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The Connection Between Food Allergies and Arthritis

Published date: January 3, 2014 | Modified date:
by Dr Stephen Wangen

What you eat can affect many different aspects of your health, including arthritis.

What is the Connection Between IBS and Arthritis?

There is a strong connection between IBS and arthritis. Both are the result of inflammation, and both can be triggered by food allergies. Food allergies lead to systemic inflammation, which can be manifested in many ways, including IBS and arthritis. We have seen a connection in our patients, and improvements in both conditions, which is why we are writing about it here.

What is Arthritis?

The word arthritis simply means joint inflammation. There are many different types, but according to the Arthritis Foundation, there are three common types; osteoarthritis, rheumatoid arthritis, and psoriatic arthritis.

Osteoarthritis (OA) is an inflammation caused by the degeneration of the protective cartilage inside joints and is due to chronic wear and tear. Over time, the movement of the impacted joints becomes painful. Osteoarthritis often happens in the knees and hips.

Rheumatoid arthritis (RA) happens when the body’s immune system attacks joints and organs, often causing pain. Rheumatoid arthritis is an autoimmune disease and is most commonly seen in the hands, although it can affect just about any joint in the body.

Psoriatic arthritis (PsA) is also an autoimmune inflammatory disease that often results in joint pain and a skin condition called psoriasis.

Treating Arthritis

Arthritis is one of the most debilitating conditions in our culture causing pain and leading to many lost workdays. Unfortunately, conventional treatment is limited and is focused on anti-inflammatory medications, not on eliminating the original trigger of the inflammation.

Rheumatoid arthritis is considered by conventional medicine to be an autoimmune condition of unknown cause. In my opinion, this belief ignores a large volume of scientific evidence pointing to food allergies and food sensitivities as a major cause of arthritis. The medical community has focused almost solely on treating arthritis with anti-inflammatory medications, either prescription or over-the-counter. These medications offer temporary relief of the pain and swelling, but they never cure arthritis. Over the long term, this type of treatment also comes with a host of side-effects.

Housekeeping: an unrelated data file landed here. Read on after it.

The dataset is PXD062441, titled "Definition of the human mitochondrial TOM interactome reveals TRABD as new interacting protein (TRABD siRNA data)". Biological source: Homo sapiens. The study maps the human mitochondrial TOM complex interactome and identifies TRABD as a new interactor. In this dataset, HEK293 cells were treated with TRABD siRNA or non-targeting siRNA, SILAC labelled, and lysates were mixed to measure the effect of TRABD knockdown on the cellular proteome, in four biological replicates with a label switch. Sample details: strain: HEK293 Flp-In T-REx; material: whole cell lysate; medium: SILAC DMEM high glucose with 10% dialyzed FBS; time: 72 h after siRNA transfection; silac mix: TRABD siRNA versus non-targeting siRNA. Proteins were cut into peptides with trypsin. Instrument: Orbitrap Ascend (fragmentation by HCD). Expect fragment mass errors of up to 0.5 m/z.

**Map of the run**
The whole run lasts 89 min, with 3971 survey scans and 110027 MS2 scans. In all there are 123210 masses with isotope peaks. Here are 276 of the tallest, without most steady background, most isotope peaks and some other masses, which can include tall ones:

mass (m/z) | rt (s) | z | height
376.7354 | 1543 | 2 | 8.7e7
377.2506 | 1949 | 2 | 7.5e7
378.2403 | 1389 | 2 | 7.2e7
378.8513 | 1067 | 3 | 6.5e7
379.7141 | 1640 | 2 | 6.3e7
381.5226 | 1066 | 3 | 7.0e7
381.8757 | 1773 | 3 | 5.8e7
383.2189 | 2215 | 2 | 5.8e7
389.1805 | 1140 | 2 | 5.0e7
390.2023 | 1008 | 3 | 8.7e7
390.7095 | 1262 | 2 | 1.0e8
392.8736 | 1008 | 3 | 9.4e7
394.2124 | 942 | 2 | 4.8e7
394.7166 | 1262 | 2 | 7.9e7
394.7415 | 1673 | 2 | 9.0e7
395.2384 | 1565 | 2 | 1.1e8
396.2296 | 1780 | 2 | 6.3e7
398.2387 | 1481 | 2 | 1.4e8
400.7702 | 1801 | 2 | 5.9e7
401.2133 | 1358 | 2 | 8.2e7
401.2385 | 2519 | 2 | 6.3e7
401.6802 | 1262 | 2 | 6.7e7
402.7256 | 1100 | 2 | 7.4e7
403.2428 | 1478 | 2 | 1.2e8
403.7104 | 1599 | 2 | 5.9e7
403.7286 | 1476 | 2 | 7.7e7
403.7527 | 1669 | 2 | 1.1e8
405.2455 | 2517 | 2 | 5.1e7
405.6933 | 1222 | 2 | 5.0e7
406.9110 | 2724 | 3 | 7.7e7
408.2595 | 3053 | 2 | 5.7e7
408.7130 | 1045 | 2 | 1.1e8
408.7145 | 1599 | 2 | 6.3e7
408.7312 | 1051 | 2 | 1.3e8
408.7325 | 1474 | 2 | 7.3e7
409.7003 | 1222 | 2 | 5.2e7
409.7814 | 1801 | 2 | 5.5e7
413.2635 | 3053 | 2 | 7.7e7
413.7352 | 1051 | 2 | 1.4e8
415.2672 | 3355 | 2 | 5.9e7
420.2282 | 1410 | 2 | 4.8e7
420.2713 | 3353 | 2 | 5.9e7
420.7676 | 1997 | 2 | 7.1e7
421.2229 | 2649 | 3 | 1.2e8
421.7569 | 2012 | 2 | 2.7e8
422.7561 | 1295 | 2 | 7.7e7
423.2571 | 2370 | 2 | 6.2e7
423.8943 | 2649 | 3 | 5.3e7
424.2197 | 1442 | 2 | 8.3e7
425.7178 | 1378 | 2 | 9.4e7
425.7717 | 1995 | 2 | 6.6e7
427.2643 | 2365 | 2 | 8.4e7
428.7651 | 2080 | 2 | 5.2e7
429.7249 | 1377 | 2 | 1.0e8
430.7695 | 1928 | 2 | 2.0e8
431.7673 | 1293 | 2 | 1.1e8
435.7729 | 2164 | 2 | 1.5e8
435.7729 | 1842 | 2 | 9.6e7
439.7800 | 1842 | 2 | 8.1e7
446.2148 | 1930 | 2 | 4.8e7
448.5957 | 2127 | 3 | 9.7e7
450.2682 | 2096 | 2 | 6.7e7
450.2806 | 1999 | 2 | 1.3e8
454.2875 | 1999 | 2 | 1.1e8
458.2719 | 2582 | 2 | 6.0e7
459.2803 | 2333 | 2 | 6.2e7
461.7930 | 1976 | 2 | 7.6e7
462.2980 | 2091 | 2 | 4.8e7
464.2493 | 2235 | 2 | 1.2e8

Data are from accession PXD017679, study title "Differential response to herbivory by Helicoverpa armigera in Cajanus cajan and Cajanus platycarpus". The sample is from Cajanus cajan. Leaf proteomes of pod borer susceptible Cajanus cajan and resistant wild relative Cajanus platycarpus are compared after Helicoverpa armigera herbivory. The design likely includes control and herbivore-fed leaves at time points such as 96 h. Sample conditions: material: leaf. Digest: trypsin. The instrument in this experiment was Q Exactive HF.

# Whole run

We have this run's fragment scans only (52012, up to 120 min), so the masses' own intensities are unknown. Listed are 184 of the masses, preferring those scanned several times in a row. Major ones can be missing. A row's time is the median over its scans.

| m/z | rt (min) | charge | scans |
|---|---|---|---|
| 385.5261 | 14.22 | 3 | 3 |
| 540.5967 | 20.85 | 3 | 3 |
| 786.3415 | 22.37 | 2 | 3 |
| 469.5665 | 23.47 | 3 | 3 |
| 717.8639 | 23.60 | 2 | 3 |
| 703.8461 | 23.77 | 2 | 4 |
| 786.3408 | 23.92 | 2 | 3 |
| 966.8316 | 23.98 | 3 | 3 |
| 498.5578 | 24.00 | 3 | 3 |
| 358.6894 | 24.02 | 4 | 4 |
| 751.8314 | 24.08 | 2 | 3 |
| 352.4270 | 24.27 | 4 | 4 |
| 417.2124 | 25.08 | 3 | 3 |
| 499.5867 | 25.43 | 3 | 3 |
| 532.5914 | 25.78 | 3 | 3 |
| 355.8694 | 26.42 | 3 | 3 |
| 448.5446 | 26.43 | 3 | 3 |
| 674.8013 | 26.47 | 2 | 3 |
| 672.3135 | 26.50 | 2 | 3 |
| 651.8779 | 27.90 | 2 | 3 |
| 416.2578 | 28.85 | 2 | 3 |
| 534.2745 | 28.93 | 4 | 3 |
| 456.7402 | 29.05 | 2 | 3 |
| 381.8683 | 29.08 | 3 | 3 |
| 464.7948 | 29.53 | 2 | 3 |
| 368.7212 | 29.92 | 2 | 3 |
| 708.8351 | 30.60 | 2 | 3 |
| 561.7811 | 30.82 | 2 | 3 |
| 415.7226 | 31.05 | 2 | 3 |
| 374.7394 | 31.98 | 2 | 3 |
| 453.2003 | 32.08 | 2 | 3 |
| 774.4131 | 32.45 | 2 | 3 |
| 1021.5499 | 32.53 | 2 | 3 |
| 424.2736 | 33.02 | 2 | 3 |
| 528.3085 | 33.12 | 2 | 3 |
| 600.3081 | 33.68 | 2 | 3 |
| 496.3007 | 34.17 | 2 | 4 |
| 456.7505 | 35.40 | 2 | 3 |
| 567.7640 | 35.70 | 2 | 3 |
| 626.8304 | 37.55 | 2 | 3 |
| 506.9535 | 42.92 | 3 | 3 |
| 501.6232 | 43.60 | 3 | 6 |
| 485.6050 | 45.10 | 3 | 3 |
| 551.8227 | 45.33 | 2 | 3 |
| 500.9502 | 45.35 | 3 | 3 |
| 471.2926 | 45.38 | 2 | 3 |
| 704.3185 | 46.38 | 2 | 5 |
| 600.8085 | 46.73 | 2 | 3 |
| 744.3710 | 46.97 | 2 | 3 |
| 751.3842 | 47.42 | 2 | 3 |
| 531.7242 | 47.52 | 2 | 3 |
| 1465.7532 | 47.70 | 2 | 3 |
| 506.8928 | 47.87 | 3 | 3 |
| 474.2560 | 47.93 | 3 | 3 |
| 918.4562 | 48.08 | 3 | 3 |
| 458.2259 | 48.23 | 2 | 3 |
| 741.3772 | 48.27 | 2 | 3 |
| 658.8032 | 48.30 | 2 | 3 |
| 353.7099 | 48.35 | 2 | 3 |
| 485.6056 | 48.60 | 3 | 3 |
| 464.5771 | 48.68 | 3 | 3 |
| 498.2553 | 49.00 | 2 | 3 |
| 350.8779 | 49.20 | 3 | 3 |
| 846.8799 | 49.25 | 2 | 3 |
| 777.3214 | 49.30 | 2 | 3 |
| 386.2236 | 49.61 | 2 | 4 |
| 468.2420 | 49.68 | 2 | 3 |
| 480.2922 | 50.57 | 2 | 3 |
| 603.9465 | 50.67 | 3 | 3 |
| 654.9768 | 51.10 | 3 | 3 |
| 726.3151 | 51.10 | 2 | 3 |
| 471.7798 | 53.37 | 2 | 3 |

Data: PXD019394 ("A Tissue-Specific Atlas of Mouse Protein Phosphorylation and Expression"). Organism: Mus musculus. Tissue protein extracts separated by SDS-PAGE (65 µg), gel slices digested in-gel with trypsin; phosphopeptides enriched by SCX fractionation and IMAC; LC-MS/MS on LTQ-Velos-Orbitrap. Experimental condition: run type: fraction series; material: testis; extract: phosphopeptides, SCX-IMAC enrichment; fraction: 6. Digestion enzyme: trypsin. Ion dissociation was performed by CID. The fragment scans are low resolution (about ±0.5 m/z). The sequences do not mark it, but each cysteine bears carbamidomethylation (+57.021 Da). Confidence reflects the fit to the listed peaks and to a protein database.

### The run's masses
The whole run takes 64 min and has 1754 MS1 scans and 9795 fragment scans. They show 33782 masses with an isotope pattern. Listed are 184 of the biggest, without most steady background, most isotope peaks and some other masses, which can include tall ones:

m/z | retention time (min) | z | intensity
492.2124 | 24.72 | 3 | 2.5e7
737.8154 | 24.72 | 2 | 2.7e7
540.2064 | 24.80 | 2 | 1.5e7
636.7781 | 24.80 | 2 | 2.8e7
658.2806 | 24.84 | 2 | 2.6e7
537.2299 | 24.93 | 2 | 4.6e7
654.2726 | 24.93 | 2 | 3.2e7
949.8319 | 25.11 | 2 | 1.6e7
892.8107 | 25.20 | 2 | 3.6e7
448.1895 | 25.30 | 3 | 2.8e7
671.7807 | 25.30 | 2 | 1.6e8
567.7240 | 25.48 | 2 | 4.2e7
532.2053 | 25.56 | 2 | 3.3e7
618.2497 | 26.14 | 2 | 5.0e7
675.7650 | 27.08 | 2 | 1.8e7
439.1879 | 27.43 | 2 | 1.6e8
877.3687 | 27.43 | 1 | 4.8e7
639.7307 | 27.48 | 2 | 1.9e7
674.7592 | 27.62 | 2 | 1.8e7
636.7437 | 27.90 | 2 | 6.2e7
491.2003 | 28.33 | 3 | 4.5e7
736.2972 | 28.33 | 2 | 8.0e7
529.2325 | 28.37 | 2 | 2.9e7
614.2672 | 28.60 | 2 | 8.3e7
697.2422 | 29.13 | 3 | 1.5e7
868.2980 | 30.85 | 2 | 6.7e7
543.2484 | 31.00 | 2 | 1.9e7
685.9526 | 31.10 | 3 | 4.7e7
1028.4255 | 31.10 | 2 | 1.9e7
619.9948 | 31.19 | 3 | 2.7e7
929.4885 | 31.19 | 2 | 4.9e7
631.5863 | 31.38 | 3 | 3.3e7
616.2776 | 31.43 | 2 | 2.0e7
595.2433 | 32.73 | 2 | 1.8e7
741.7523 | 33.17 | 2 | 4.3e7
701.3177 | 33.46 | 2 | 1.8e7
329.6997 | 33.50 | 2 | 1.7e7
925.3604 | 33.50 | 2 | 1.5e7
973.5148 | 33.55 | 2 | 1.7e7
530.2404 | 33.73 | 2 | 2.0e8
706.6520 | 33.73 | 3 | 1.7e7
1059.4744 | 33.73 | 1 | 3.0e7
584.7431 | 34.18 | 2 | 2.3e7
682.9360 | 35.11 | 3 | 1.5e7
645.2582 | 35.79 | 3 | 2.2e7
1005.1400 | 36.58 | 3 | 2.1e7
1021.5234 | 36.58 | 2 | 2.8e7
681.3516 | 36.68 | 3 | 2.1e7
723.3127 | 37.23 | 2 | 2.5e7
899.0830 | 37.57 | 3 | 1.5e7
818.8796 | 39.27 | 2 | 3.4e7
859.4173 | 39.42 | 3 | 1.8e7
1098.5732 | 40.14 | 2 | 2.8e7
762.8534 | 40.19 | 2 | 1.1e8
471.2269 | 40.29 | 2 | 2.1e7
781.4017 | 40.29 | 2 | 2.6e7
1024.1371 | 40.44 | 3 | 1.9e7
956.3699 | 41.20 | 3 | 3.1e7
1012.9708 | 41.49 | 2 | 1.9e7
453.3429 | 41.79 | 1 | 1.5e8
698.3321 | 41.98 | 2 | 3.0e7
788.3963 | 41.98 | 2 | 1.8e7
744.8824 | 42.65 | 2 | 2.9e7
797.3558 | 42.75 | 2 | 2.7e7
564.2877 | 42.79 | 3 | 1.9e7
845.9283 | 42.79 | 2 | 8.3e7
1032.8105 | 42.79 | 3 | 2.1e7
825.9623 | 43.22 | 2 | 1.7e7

Very often, it is possible to eliminate the cause of the inflammation without resorting to treating it with drugs. Inflammation is caused by the immune system, so it is important to find out why the immune system is creating inflammation.

IBS and Arthritis

Finding What Triggers Inflammation

There are many reasons for the immune system to be triggered to respond, including bacteria, viruses, and parasites. Anything that triggers an immune response also triggers inflammation, including foods the body’s immune system incorrectly identifies as not belonging in the body. Therefore, an allergic reaction to a food can result in inflammation of the joints.

The body can be allergic to any food, therefore any food allergy is capable of causing inflammation and arthritis. This is one of the reasons why it can be so difficult to recognize the relationship between what you eat and arthritis symptoms.

Let’s use a dairy allergy as an example. If you eat any form of dairy, be it milk, butter, cheese, yogurt, or even dairy in the form of casein or whey in another food product, such as bread or milk chocolate, you are ingesting dairy and can trigger the symptoms of your food allergy, in this case, arthritis. And if you read all of the ingredients in everything you eat, you’ll be surprised at how many times you’ll see a dairy product.

Another challenge is that the reaction can very delayed, not appearing until long after you’ve eaten the food.  Allergy symptoms may show up hours or even days later, well after food is absorbed into your system.

IBS and Arthritis

Changing Diet to Treat Arthritis

Proper testing can help to determine what foods are causing your allergic reactions and eliminating those triggers can often improve arthritis symptoms.

One example is a study published in an issue of the journal Rheumatology which showed a vegan and gluten-free diet improved the signs and symptoms of rheumatoid arthritis in many of the 66 patients the scientists studied.

Many patients I have treated also say dietary changes helped their arthritis. A patient named Cindy shared allowed me to share her story.

“Without the foods that I am allergic to, my joints felt at the least 10 years younger. Somehow moving doesn’t seem to feel restricted and gravity isn’t as heavy.

Seven months ago, I was told I have piriformis syndrome in my left hip. I haven’t seen any improvement in the pain until now. I had tendonitis in both of my elbows and couldn’t hold even an opened book in my hands without my elbows feeling like they were stiff and going to break. I had to stop crocheting and knitting because it hurt too bad to do anymore.

I was sent to a neurologist, but since I wouldn’t take the cortisone shot there wasn’t anything he could do for it. I spent eight years on and off antidepressants for migraines with no real help. Doctors put me on arthritis medicines, but I didn’t trust the stuff and wouldn’t take it. I didn’t believe getting to the root of the problem with IBS would make a difference in my whole body.

Living with [this] is a nightmare. It makes you feel like you are terminally ill. I know I still have a way to go, but every day I remind myself where I was and I am amazed how great I feel!

Thank you so much for the job you and everyone who works with you do. So very few take the time to understand!

If you are suffering from arthritis and want to know if food allergies might be causing your symptoms, the professionals at the IBS Treatment Center can help you.